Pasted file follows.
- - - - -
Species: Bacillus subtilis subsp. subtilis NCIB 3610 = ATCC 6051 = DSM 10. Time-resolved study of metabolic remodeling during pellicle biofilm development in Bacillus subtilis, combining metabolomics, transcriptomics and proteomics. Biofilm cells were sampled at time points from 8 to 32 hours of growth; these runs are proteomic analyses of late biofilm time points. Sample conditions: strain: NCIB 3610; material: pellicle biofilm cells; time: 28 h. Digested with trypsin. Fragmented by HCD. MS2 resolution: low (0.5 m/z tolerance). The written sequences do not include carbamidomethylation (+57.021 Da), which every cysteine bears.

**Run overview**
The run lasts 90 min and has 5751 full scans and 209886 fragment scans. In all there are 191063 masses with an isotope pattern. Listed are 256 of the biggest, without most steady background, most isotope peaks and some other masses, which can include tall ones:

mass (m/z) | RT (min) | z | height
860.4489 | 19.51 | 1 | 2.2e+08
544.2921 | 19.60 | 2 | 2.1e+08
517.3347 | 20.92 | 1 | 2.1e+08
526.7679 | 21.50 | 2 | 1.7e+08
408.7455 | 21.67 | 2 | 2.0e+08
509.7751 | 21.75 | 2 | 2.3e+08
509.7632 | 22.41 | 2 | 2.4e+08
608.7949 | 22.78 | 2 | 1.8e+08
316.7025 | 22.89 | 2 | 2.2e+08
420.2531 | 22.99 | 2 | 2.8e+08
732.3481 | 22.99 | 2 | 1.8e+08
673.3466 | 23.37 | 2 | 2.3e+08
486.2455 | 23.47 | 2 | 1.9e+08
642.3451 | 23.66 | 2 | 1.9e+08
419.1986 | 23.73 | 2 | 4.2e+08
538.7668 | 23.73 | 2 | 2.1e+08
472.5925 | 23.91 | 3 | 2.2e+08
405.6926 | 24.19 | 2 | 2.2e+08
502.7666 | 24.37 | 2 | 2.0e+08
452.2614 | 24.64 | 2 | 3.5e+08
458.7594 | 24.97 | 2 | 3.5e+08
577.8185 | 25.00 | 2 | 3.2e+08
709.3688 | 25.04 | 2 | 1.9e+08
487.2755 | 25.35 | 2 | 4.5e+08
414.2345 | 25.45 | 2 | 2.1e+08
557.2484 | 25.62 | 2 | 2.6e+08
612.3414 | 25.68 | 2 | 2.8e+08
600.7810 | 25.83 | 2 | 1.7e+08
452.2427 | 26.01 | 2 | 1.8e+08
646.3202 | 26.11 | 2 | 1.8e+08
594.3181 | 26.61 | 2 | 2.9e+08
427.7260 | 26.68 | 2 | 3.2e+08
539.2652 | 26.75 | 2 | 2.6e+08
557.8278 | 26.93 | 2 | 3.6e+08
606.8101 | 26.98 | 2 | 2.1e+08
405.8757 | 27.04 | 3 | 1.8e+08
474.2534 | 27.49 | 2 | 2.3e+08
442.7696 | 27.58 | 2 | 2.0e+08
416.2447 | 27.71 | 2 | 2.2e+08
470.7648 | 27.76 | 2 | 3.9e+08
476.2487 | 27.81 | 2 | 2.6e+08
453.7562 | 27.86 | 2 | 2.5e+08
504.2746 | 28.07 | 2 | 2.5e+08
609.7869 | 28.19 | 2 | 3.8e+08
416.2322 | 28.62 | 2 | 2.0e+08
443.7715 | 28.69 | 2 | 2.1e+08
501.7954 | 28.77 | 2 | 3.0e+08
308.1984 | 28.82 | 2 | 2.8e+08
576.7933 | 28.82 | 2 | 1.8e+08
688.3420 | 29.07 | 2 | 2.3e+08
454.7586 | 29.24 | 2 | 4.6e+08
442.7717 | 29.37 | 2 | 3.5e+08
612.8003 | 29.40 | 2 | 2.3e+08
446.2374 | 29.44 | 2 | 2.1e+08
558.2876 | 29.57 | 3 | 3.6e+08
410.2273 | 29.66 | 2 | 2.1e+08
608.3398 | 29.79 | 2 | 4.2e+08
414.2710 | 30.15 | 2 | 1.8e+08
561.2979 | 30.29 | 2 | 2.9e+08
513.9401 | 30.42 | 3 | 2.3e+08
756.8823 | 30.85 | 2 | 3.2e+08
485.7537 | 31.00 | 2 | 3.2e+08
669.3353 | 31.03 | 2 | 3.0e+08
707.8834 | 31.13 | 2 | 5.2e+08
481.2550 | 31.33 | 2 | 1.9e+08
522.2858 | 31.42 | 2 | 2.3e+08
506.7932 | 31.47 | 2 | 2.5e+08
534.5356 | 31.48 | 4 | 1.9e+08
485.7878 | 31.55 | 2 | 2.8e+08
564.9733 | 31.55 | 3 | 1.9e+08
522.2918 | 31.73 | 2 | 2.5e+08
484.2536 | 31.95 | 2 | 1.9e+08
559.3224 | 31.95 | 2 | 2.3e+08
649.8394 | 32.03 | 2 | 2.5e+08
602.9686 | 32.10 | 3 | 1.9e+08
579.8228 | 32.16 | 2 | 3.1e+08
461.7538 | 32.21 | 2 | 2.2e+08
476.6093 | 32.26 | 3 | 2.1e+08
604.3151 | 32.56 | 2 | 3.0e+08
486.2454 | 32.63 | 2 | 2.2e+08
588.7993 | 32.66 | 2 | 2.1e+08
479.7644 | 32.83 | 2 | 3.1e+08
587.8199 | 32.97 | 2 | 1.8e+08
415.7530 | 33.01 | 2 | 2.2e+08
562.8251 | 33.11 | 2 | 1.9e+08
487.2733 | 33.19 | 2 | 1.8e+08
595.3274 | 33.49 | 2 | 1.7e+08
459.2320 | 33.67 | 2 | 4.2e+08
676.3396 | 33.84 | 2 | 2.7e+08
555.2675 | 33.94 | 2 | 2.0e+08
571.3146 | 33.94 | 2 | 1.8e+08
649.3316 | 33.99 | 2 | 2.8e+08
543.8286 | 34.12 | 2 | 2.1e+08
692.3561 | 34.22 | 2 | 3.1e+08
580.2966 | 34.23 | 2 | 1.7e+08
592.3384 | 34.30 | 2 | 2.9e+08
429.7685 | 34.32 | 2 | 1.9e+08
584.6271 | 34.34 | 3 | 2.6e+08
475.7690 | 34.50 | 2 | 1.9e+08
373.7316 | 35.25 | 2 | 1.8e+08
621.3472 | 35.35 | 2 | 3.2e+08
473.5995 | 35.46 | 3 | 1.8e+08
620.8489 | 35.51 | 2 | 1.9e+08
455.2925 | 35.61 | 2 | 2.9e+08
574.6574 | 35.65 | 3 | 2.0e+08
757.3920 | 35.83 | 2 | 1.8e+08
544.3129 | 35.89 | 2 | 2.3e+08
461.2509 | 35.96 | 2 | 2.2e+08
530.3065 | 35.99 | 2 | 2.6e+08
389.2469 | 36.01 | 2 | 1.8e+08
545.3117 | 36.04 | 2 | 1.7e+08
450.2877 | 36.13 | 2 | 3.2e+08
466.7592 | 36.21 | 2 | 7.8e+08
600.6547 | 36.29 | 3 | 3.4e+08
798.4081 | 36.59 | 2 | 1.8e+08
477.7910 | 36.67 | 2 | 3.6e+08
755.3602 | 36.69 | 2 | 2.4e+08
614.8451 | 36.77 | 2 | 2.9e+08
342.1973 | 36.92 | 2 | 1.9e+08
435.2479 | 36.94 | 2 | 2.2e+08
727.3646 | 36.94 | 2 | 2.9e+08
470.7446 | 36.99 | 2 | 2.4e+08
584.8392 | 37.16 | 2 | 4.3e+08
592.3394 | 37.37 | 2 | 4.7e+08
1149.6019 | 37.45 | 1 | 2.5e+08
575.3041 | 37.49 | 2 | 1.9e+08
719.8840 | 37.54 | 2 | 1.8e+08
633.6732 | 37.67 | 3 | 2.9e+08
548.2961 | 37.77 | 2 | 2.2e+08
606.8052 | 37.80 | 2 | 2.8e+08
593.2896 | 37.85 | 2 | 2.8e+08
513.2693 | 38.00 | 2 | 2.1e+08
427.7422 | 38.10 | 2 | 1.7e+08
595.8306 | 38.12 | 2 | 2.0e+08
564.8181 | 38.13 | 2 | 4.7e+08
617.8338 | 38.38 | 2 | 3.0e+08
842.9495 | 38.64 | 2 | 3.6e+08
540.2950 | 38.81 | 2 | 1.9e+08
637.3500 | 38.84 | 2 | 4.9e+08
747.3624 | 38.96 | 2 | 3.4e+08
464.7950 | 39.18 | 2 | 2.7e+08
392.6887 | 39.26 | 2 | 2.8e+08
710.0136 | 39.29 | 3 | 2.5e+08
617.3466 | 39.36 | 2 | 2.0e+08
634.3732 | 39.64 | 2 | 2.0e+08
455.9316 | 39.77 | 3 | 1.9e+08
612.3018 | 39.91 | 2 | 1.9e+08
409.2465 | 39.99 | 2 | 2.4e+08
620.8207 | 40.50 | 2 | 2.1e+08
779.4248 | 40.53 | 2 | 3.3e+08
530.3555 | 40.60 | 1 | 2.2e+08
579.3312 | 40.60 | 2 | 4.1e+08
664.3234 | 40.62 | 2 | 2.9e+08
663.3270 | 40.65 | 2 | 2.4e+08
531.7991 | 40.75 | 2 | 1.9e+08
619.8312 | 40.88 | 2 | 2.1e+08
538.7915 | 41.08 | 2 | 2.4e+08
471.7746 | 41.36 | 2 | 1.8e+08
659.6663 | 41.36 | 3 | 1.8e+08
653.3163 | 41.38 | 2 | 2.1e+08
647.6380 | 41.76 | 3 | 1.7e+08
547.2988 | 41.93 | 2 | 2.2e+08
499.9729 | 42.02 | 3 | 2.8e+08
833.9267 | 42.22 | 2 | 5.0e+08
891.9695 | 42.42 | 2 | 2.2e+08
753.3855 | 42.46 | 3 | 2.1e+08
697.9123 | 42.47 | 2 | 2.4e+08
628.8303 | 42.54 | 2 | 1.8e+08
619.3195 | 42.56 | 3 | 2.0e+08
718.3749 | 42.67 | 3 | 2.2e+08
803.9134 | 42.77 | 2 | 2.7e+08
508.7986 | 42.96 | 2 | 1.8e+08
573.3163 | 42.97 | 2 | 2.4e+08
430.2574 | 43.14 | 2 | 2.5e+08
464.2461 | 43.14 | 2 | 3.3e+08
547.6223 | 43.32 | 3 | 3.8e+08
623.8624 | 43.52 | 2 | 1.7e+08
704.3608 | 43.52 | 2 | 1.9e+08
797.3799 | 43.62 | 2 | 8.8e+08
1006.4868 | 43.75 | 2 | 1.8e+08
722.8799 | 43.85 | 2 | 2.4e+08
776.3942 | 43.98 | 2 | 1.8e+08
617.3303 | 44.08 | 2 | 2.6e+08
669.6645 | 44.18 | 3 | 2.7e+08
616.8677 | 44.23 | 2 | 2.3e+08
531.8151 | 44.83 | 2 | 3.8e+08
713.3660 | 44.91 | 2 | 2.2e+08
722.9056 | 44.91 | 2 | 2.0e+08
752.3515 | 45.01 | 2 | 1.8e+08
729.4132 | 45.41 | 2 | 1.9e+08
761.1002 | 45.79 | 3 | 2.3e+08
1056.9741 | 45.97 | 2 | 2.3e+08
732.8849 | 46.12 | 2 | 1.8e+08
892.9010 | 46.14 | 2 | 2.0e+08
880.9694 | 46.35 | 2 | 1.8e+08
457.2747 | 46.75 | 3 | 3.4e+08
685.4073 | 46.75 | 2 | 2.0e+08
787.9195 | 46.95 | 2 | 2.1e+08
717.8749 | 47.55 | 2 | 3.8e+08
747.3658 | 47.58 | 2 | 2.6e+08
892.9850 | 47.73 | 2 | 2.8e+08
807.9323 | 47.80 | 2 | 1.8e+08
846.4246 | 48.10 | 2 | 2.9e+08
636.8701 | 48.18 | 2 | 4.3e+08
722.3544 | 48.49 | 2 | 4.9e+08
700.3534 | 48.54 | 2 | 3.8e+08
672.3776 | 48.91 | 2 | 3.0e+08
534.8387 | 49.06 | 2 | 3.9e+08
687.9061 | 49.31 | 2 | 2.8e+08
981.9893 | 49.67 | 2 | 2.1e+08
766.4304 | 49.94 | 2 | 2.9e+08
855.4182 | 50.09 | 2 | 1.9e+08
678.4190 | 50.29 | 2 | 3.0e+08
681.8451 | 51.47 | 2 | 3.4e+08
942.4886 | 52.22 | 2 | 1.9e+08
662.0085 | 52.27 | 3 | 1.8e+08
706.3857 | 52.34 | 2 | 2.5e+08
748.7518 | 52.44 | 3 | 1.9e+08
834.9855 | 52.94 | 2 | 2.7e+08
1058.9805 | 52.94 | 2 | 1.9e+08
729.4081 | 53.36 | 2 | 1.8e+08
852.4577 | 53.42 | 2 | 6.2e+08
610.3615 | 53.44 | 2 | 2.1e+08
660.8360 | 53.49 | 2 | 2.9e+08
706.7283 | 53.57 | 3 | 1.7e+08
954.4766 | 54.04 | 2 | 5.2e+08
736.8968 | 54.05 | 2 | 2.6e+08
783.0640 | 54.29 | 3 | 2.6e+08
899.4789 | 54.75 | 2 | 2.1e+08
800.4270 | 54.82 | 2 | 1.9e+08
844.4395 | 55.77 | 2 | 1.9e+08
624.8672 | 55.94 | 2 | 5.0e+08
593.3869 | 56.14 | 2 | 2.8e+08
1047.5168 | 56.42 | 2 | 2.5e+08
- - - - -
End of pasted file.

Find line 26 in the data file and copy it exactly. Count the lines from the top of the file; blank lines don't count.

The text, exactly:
577.8185 | 25.00 | 2 | 3.2e+08